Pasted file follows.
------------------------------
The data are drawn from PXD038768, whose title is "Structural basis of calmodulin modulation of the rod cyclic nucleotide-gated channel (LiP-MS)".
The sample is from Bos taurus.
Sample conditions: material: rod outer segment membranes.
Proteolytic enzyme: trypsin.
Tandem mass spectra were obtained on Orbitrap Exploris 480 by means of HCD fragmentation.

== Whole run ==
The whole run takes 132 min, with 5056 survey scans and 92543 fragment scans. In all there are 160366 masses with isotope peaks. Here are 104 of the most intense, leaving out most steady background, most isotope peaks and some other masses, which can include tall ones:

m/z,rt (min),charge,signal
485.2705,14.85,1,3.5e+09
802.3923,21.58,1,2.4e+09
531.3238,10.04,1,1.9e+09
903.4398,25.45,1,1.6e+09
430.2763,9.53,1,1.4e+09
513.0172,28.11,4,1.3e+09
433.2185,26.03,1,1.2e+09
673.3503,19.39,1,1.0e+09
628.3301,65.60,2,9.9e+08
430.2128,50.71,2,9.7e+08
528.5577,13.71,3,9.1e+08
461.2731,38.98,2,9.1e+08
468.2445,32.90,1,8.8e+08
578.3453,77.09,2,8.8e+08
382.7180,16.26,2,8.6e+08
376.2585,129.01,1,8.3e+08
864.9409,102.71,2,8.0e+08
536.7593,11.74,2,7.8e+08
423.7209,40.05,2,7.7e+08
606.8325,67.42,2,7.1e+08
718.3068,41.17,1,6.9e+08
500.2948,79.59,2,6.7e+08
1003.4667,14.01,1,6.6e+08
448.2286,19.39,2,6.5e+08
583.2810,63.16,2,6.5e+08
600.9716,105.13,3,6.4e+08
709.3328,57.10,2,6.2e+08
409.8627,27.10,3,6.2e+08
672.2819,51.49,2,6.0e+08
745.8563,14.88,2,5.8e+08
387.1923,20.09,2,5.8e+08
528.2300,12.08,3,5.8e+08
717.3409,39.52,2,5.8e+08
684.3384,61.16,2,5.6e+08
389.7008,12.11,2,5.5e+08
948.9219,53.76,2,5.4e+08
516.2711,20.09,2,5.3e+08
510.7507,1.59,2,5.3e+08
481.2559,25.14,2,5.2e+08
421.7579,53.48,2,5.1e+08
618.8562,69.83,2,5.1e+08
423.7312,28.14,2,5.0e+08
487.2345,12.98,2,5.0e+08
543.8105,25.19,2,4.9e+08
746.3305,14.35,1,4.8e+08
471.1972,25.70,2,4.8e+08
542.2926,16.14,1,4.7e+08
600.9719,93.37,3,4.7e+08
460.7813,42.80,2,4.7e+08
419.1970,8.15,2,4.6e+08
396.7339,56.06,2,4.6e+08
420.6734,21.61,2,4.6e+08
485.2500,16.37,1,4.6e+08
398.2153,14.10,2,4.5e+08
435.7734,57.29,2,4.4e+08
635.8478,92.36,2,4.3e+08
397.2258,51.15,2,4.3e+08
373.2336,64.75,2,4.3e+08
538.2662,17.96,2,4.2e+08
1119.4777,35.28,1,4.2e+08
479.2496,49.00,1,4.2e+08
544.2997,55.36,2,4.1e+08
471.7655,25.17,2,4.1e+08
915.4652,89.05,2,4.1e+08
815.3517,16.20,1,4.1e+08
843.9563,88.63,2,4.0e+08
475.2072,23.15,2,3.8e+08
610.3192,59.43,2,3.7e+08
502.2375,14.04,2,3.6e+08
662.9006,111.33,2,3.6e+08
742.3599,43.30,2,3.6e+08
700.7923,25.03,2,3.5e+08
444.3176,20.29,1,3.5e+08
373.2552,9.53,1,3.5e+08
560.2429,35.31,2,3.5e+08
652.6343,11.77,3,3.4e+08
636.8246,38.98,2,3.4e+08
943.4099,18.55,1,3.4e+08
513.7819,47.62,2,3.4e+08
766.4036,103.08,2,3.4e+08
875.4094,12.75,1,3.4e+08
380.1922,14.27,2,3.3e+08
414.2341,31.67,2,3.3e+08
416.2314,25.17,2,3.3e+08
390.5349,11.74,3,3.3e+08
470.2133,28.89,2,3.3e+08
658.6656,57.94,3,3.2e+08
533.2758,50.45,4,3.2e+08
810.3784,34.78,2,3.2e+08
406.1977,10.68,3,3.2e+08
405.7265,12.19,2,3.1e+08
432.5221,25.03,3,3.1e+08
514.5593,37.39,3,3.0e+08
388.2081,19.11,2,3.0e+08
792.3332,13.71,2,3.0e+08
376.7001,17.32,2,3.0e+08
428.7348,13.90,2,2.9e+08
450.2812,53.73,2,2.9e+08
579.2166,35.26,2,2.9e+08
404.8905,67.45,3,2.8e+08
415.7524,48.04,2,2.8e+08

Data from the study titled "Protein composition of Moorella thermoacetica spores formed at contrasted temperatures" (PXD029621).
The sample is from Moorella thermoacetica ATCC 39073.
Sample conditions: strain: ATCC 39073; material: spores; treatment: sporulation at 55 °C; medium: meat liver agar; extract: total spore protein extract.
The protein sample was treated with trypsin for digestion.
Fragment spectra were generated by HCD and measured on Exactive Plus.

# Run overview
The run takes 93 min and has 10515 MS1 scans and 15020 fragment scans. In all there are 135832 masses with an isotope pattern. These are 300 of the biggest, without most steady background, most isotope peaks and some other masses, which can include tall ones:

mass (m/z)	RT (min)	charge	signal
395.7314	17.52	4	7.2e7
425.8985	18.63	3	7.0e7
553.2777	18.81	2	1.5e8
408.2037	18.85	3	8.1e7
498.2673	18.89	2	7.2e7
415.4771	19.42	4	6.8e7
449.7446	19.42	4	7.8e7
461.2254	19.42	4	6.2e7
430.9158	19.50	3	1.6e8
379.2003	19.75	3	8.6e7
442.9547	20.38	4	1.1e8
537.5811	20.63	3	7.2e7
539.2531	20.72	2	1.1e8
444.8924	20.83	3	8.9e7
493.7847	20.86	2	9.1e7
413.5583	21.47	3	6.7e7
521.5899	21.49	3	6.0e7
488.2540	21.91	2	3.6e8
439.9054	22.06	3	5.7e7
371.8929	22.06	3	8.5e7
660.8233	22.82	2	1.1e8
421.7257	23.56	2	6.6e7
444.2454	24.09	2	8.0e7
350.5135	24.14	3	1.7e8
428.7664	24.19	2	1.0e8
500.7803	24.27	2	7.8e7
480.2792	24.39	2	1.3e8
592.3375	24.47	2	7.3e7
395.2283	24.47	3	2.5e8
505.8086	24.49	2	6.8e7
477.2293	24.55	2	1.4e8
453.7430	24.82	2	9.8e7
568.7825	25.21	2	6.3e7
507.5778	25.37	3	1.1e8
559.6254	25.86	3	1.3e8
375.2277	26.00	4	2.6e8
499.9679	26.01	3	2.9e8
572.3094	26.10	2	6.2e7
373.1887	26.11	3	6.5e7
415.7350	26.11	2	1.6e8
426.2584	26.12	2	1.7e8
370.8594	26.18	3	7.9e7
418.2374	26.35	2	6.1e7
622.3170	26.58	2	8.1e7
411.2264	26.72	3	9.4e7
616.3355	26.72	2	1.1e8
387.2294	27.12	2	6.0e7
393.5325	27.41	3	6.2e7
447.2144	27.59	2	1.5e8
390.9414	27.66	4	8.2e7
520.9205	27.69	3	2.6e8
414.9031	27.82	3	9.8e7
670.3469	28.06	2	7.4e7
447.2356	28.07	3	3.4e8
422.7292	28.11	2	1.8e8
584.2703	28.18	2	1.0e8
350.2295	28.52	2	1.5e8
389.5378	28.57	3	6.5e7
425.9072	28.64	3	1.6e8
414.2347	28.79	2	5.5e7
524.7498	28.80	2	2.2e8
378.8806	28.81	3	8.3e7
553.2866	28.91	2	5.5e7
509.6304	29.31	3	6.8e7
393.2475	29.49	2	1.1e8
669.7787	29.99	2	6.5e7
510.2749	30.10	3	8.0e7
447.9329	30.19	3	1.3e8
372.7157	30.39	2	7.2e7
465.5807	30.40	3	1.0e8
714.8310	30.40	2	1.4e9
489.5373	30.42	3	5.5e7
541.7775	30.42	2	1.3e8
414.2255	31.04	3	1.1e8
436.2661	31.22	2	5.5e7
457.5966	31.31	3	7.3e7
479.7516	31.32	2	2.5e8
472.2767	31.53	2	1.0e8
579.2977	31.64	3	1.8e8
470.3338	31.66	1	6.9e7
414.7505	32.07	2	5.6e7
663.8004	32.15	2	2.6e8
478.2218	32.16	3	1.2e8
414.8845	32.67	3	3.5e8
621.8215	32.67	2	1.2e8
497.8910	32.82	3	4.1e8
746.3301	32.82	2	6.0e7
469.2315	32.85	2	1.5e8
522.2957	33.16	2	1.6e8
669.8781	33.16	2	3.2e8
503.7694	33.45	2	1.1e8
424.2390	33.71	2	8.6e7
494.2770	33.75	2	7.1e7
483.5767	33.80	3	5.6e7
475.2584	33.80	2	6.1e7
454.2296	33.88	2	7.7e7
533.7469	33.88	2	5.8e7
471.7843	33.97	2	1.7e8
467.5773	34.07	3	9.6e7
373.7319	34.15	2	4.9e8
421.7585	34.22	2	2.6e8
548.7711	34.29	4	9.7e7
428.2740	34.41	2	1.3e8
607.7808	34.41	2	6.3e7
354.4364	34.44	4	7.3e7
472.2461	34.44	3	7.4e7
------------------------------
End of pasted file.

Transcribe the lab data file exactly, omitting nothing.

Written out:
The data are drawn from PXD038768, whose title is "Structural basis of calmodulin modulation of the rod cyclic nucleotide-gated channel (LiP-MS)".
The sample is from Bos taurus.
Sample conditions: material: rod outer segment membranes.
Proteolytic enzyme: trypsin.
Tandem mass spectra were obtained on Orbitrap Exploris 480 by means of HCD fragmentation.

== Whole run ==
The whole run takes 132 min, with 5056 survey scans and 92543 fragment scans. In all there are 160366 masses with isotope peaks. Here are 104 of the most intense, leaving out most steady background, most isotope peaks and some other masses, which can include tall ones:

m/z,rt (min),charge,signal
485.2705,14.85,1,3.5e+09
802.3923,21.58,1,2.4e+09
531.3238,10.04,1,1.9e+09
903.4398,25.45,1,1.6e+09
430.2763,9.53,1,1.4e+09
513.0172,28.11,4,1.3e+09
433.2185,26.03,1,1.2e+09
673.3503,19.39,1,1.0e+09
628.3301,65.60,2,9.9e+08
430.2128,50.71,2,9.7e+08
528.5577,13.71,3,9.1e+08
461.2731,38.98,2,9.1e+08
468.2445,32.90,1,8.8e+08
578.3453,77.09,2,8.8e+08
382.7180,16.26,2,8.6e+08
376.2585,129.01,1,8.3e+08
864.9409,102.71,2,8.0e+08
536.7593,11.74,2,7.8e+08
423.7209,40.05,2,7.7e+08
606.8325,67.42,2,7.1e+08
718.3068,41.17,1,6.9e+08
500.2948,79.59,2,6.7e+08
1003.4667,14.01,1,6.6e+08
448.2286,19.39,2,6.5e+08
583.2810,63.16,2,6.5e+08
600.9716,105.13,3,6.4e+08
709.3328,57.10,2,6.2e+08
409.8627,27.10,3,6.2e+08
672.2819,51.49,2,6.0e+08
745.8563,14.88,2,5.8e+08
387.1923,20.09,2,5.8e+08
528.2300,12.08,3,5.8e+08
717.3409,39.52,2,5.8e+08
684.3384,61.16,2,5.6e+08
389.7008,12.11,2,5.5e+08
948.9219,53.76,2,5.4e+08
516.2711,20.09,2,5.3e+08
510.7507,1.59,2,5.3e+08
481.2559,25.14,2,5.2e+08
421.7579,53.48,2,5.1e+08
618.8562,69.83,2,5.1e+08
423.7312,28.14,2,5.0e+08
487.2345,12.98,2,5.0e+08
543.8105,25.19,2,4.9e+08
746.3305,14.35,1,4.8e+08
471.1972,25.70,2,4.8e+08
542.2926,16.14,1,4.7e+08
600.9719,93.37,3,4.7e+08
460.7813,42.80,2,4.7e+08
419.1970,8.15,2,4.6e+08
396.7339,56.06,2,4.6e+08
420.6734,21.61,2,4.6e+08
485.2500,16.37,1,4.6e+08
398.2153,14.10,2,4.5e+08
435.7734,57.29,2,4.4e+08
635.8478,92.36,2,4.3e+08
397.2258,51.15,2,4.3e+08
373.2336,64.75,2,4.3e+08
538.2662,17.96,2,4.2e+08
1119.4777,35.28,1,4.2e+08
479.2496,49.00,1,4.2e+08
544.2997,55.36,2,4.1e+08
471.7655,25.17,2,4.1e+08
915.4652,89.05,2,4.1e+08
815.3517,16.20,1,4.1e+08
843.9563,88.63,2,4.0e+08
475.2072,23.15,2,3.8e+08
610.3192,59.43,2,3.7e+08
502.2375,14.04,2,3.6e+08
662.9006,111.33,2,3.6e+08
742.3599,43.30,2,3.6e+08
700.7923,25.03,2,3.5e+08
444.3176,20.29,1,3.5e+08
373.2552,9.53,1,3.5e+08
560.2429,35.31,2,3.5e+08
652.6343,11.77,3,3.4e+08
636.8246,38.98,2,3.4e+08
943.4099,18.55,1,3.4e+08
513.7819,47.62,2,3.4e+08
766.4036,103.08,2,3.4e+08
875.4094,12.75,1,3.4e+08
380.1922,14.27,2,3.3e+08
414.2341,31.67,2,3.3e+08
416.2314,25.17,2,3.3e+08
390.5349,11.74,3,3.3e+08
470.2133,28.89,2,3.3e+08
658.6656,57.94,3,3.2e+08
533.2758,50.45,4,3.2e+08
810.3784,34.78,2,3.2e+08
406.1977,10.68,3,3.2e+08
405.7265,12.19,2,3.1e+08
432.5221,25.03,3,3.1e+08
514.5593,37.39,3,3.0e+08
388.2081,19.11,2,3.0e+08
792.3332,13.71,2,3.0e+08
376.7001,17.32,2,3.0e+08
428.7348,13.90,2,2.9e+08
450.2812,53.73,2,2.9e+08
579.2166,35.26,2,2.9e+08
404.8905,67.45,3,2.8e+08
415.7524,48.04,2,2.8e+08

Data from the study titled "Protein composition of Moorella thermoacetica spores formed at contrasted temperatures" (PXD029621).
The sample is from Moorella thermoacetica ATCC 39073.
Sample conditions: strain: ATCC 39073; material: spores; treatment: sporulation at 55 °C; medium: meat liver agar; extract: total spore protein extract.
The protein sample was treated with trypsin for digestion.
Fragment spectra were generated by HCD and measured on Exactive Plus.

# Run overview
The run takes 93 min and has 10515 MS1 scans and 15020 fragment scans. In all there are 135832 masses with an isotope pattern. These are 300 of the biggest, without most steady background, most isotope peaks and some other masses, which can include tall ones:

mass (m/z)	RT (min)	charge	signal
395.7314	17.52	4	7.2e7
425.8985	18.63	3	7.0e7
553.2777	18.81	2	1.5e8
408.2037	18.85	3	8.1e7
498.2673	18.89	2	7.2e7
415.4771	19.42	4	6.8e7
449.7446	19.42	4	7.8e7
461.2254	19.42	4	6.2e7
430.9158	19.50	3	1.6e8
379.2003	19.75	3	8.6e7
442.9547	20.38	4	1.1e8
537.5811	20.63	3	7.2e7
539.2531	20.72	2	1.1e8
444.8924	20.83	3	8.9e7
493.7847	20.86	2	9.1e7
413.5583	21.47	3	6.7e7
521.5899	21.49	3	6.0e7
488.2540	21.91	2	3.6e8
439.9054	22.06	3	5.7e7
371.8929	22.06	3	8.5e7
660.8233	22.82	2	1.1e8
421.7257	23.56	2	6.6e7
444.2454	24.09	2	8.0e7
350.5135	24.14	3	1.7e8
428.7664	24.19	2	1.0e8
500.7803	24.27	2	7.8e7
480.2792	24.39	2	1.3e8
592.3375	24.47	2	7.3e7
395.2283	24.47	3	2.5e8
505.8086	24.49	2	6.8e7
477.2293	24.55	2	1.4e8
453.7430	24.82	2	9.8e7
568.7825	25.21	2	6.3e7
507.5778	25.37	3	1.1e8
559.6254	25.86	3	1.3e8
375.2277	26.00	4	2.6e8
499.9679	26.01	3	2.9e8
572.3094	26.10	2	6.2e7
373.1887	26.11	3	6.5e7
415.7350	26.11	2	1.6e8
426.2584	26.12	2	1.7e8
370.8594	26.18	3	7.9e7
418.2374	26.35	2	6.1e7
622.3170	26.58	2	8.1e7
411.2264	26.72	3	9.4e7
616.3355	26.72	2	1.1e8
387.2294	27.12	2	6.0e7
393.5325	27.41	3	6.2e7
447.2144	27.59	2	1.5e8
390.9414	27.66	4	8.2e7
520.9205	27.69	3	2.6e8
414.9031	27.82	3	9.8e7
670.3469	28.06	2	7.4e7
447.2356	28.07	3	3.4e8
422.7292	28.11	2	1.8e8
584.2703	28.18	2	1.0e8
350.2295	28.52	2	1.5e8
389.5378	28.57	3	6.5e7
425.9072	28.64	3	1.6e8
414.2347	28.79	2	5.5e7
524.7498	28.80	2	2.2e8
378.8806	28.81	3	8.3e7
553.2866	28.91	2	5.5e7
509.6304	29.31	3	6.8e7
393.2475	29.49	2	1.1e8
669.7787	29.99	2	6.5e7
510.2749	30.10	3	8.0e7
447.9329	30.19	3	1.3e8
372.7157	30.39	2	7.2e7
465.5807	30.40	3	1.0e8
714.8310	30.40	2	1.4e9
489.5373	30.42	3	5.5e7
541.7775	30.42	2	1.3e8
414.2255	31.04	3	1.1e8
436.2661	31.22	2	5.5e7
457.5966	31.31	3	7.3e7
479.7516	31.32	2	2.5e8
472.2767	31.53	2	1.0e8
579.2977	31.64	3	1.8e8
470.3338	31.66	1	6.9e7
414.7505	32.07	2	5.6e7
663.8004	32.15	2	2.6e8
478.2218	32.16	3	1.2e8
414.8845	32.67	3	3.5e8
621.8215	32.67	2	1.2e8
497.8910	32.82	3	4.1e8
746.3301	32.82	2	6.0e7
469.2315	32.85	2	1.5e8
522.2957	33.16	2	1.6e8
669.8781	33.16	2	3.2e8
503.7694	33.45	2	1.1e8
424.2390	33.71	2	8.6e7
494.2770	33.75	2	7.1e7
483.5767	33.80	3	5.6e7
475.2584	33.80	2	6.1e7
454.2296	33.88	2	7.7e7
533.7469	33.88	2	5.8e7
471.7843	33.97	2	1.7e8
467.5773	34.07	3	9.6e7
373.7319	34.15	2	4.9e8
421.7585	34.22	2	2.6e8
548.7711	34.29	4	9.7e7
428.2740	34.41	2	1.3e8
607.7808	34.41	2	6.3e7
354.4364	34.44	4	7.3e7
472.2461	34.44	3	7.4e7